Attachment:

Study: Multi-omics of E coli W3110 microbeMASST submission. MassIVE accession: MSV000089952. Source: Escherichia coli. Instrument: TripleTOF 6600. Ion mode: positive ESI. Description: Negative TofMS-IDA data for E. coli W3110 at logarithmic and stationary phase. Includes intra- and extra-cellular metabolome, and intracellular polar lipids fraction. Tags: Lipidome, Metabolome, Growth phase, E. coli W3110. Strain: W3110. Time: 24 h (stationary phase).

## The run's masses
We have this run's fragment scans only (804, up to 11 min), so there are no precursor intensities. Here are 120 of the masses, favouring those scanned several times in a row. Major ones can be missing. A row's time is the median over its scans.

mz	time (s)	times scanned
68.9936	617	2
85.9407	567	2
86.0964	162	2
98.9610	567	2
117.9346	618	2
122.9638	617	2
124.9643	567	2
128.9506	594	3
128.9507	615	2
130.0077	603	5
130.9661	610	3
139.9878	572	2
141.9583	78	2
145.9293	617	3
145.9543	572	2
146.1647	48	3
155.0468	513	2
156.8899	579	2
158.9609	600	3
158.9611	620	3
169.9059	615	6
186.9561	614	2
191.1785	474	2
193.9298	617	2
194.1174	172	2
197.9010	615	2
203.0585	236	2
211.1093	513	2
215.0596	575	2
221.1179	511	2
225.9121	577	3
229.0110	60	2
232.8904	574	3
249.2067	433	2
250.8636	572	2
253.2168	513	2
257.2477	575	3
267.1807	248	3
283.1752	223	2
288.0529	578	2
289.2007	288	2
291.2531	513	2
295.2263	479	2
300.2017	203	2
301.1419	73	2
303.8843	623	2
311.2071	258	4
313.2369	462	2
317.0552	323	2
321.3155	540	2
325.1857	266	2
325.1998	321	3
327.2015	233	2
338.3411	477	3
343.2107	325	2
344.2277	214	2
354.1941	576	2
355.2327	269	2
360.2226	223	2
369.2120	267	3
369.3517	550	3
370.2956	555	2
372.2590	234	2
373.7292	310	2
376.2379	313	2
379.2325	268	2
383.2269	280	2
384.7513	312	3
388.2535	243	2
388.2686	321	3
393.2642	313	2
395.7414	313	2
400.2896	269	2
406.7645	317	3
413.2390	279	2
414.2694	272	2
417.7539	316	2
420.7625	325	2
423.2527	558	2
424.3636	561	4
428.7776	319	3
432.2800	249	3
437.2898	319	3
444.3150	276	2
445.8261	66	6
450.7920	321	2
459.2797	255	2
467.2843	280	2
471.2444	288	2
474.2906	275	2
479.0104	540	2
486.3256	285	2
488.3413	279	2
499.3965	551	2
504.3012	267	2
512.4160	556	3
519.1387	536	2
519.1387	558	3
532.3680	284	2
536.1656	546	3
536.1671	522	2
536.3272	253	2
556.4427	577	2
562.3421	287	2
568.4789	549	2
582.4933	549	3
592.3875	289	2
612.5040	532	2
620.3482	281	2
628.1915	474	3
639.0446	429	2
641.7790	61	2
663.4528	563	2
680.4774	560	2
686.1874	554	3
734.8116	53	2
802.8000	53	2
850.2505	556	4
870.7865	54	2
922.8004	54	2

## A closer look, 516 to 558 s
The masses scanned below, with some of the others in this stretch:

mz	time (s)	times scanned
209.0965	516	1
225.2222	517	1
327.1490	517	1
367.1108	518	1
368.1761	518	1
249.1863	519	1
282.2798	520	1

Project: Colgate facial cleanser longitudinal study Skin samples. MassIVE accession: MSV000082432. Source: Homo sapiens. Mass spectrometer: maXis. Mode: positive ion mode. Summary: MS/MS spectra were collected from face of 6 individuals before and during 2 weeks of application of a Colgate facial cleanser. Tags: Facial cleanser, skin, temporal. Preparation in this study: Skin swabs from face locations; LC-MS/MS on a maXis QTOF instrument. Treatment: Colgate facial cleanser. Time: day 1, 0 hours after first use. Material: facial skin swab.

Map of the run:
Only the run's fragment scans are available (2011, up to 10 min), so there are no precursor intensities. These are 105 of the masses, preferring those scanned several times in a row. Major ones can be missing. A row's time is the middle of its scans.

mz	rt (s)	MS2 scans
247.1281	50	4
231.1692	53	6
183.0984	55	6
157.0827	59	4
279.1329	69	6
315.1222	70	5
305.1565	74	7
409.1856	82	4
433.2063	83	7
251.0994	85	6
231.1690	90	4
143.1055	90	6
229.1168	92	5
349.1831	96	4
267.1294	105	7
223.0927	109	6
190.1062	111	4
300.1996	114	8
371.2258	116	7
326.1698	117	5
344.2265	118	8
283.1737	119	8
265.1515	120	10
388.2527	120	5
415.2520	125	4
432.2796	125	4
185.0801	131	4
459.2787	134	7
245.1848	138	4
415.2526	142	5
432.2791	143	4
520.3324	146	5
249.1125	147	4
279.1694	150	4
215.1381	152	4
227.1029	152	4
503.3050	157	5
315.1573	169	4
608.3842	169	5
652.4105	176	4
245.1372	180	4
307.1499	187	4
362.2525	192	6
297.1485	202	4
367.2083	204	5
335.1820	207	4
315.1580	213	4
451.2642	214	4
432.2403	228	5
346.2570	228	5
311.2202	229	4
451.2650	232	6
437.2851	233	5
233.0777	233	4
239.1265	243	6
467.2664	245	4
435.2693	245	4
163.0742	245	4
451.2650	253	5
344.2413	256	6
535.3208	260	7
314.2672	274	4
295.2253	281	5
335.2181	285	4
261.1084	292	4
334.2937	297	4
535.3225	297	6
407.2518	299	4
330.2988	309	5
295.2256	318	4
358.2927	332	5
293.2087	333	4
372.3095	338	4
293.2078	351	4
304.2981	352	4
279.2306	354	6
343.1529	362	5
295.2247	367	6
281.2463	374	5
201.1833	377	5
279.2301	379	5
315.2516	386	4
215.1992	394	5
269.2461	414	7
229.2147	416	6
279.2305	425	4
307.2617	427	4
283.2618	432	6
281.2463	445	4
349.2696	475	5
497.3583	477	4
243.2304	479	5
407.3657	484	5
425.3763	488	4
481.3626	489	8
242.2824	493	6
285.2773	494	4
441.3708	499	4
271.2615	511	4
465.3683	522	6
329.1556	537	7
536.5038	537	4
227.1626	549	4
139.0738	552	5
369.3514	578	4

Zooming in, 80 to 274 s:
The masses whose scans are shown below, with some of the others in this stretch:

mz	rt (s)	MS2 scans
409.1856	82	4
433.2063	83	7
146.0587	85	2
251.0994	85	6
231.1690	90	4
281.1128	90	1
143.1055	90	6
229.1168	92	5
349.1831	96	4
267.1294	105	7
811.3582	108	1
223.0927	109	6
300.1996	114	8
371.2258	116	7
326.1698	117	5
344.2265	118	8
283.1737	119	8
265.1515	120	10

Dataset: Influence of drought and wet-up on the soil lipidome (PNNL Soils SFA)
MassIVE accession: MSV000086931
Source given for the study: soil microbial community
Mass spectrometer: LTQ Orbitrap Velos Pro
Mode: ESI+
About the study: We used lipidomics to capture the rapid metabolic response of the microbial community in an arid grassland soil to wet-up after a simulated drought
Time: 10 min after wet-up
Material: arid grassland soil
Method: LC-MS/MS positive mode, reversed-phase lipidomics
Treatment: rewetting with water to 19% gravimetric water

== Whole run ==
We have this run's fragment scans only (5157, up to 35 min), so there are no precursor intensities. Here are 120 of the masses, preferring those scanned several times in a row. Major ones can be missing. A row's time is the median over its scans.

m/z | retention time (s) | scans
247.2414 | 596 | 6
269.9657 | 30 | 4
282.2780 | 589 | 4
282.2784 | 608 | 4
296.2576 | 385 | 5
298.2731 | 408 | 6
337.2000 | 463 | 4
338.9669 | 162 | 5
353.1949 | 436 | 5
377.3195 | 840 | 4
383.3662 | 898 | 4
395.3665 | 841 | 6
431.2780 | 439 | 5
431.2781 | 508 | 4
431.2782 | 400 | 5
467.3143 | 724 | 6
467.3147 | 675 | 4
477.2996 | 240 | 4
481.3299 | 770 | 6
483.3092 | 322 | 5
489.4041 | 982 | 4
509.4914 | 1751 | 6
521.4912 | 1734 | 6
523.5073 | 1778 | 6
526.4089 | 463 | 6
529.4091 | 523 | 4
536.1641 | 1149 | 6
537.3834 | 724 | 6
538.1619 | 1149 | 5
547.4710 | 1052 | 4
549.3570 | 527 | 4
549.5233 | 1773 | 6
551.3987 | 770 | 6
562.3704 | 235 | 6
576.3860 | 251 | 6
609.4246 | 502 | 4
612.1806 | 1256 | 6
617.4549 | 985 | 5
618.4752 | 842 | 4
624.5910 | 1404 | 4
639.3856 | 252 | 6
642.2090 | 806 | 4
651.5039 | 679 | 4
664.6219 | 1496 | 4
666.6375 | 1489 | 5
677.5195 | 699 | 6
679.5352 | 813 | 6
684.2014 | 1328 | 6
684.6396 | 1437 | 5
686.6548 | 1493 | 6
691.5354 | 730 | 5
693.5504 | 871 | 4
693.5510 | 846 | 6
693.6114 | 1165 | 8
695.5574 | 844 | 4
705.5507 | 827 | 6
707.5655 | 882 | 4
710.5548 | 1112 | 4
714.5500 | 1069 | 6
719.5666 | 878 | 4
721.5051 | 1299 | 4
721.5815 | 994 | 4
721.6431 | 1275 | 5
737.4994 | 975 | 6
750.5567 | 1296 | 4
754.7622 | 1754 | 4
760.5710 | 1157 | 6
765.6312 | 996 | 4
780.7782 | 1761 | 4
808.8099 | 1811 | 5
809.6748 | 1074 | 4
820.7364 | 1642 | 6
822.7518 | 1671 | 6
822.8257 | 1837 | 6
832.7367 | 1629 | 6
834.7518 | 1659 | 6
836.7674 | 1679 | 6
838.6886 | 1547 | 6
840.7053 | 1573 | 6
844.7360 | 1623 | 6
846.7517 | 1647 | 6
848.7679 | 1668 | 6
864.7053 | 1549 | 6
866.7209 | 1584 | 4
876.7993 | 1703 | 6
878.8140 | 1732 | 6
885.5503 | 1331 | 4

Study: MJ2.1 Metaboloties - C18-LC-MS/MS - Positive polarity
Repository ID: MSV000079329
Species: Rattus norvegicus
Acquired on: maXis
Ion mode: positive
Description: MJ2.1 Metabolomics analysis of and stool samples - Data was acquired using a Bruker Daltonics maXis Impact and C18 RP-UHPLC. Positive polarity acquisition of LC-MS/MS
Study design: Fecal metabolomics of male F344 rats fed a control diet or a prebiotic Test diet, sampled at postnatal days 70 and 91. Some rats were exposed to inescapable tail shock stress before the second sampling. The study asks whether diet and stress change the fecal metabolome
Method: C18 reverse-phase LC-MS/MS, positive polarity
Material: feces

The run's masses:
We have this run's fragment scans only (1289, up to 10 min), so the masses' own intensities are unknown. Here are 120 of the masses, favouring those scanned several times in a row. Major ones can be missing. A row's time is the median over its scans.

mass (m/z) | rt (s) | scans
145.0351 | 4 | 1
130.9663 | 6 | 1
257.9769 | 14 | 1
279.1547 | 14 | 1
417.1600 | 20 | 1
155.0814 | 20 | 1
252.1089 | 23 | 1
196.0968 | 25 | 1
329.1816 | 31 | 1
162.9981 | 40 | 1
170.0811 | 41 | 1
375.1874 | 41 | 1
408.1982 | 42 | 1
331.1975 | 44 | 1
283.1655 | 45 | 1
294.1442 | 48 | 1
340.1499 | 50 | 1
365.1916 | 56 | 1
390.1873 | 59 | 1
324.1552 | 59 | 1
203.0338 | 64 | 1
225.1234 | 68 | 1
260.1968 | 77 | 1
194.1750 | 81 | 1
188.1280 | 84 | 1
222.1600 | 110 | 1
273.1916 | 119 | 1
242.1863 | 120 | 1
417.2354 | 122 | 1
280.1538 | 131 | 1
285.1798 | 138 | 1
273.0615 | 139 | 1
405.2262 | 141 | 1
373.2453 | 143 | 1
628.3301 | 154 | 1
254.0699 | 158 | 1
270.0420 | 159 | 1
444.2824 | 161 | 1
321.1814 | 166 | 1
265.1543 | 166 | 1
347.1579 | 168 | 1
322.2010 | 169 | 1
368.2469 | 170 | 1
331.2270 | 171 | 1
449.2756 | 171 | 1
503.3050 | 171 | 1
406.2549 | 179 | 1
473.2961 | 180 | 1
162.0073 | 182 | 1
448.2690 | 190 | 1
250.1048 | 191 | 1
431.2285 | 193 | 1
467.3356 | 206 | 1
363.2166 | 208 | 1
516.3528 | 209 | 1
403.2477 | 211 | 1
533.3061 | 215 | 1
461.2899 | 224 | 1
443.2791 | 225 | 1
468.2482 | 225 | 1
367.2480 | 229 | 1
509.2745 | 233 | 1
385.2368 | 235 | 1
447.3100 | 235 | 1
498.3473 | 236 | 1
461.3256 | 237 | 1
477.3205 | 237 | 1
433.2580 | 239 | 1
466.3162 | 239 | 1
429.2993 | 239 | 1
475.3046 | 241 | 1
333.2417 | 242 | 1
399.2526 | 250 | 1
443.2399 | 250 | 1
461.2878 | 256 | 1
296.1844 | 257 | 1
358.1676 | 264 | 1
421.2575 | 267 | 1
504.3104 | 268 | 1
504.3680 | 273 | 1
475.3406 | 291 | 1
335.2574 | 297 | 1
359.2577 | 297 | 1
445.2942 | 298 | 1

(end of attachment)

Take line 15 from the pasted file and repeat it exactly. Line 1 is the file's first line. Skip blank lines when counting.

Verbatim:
130.9661	610	3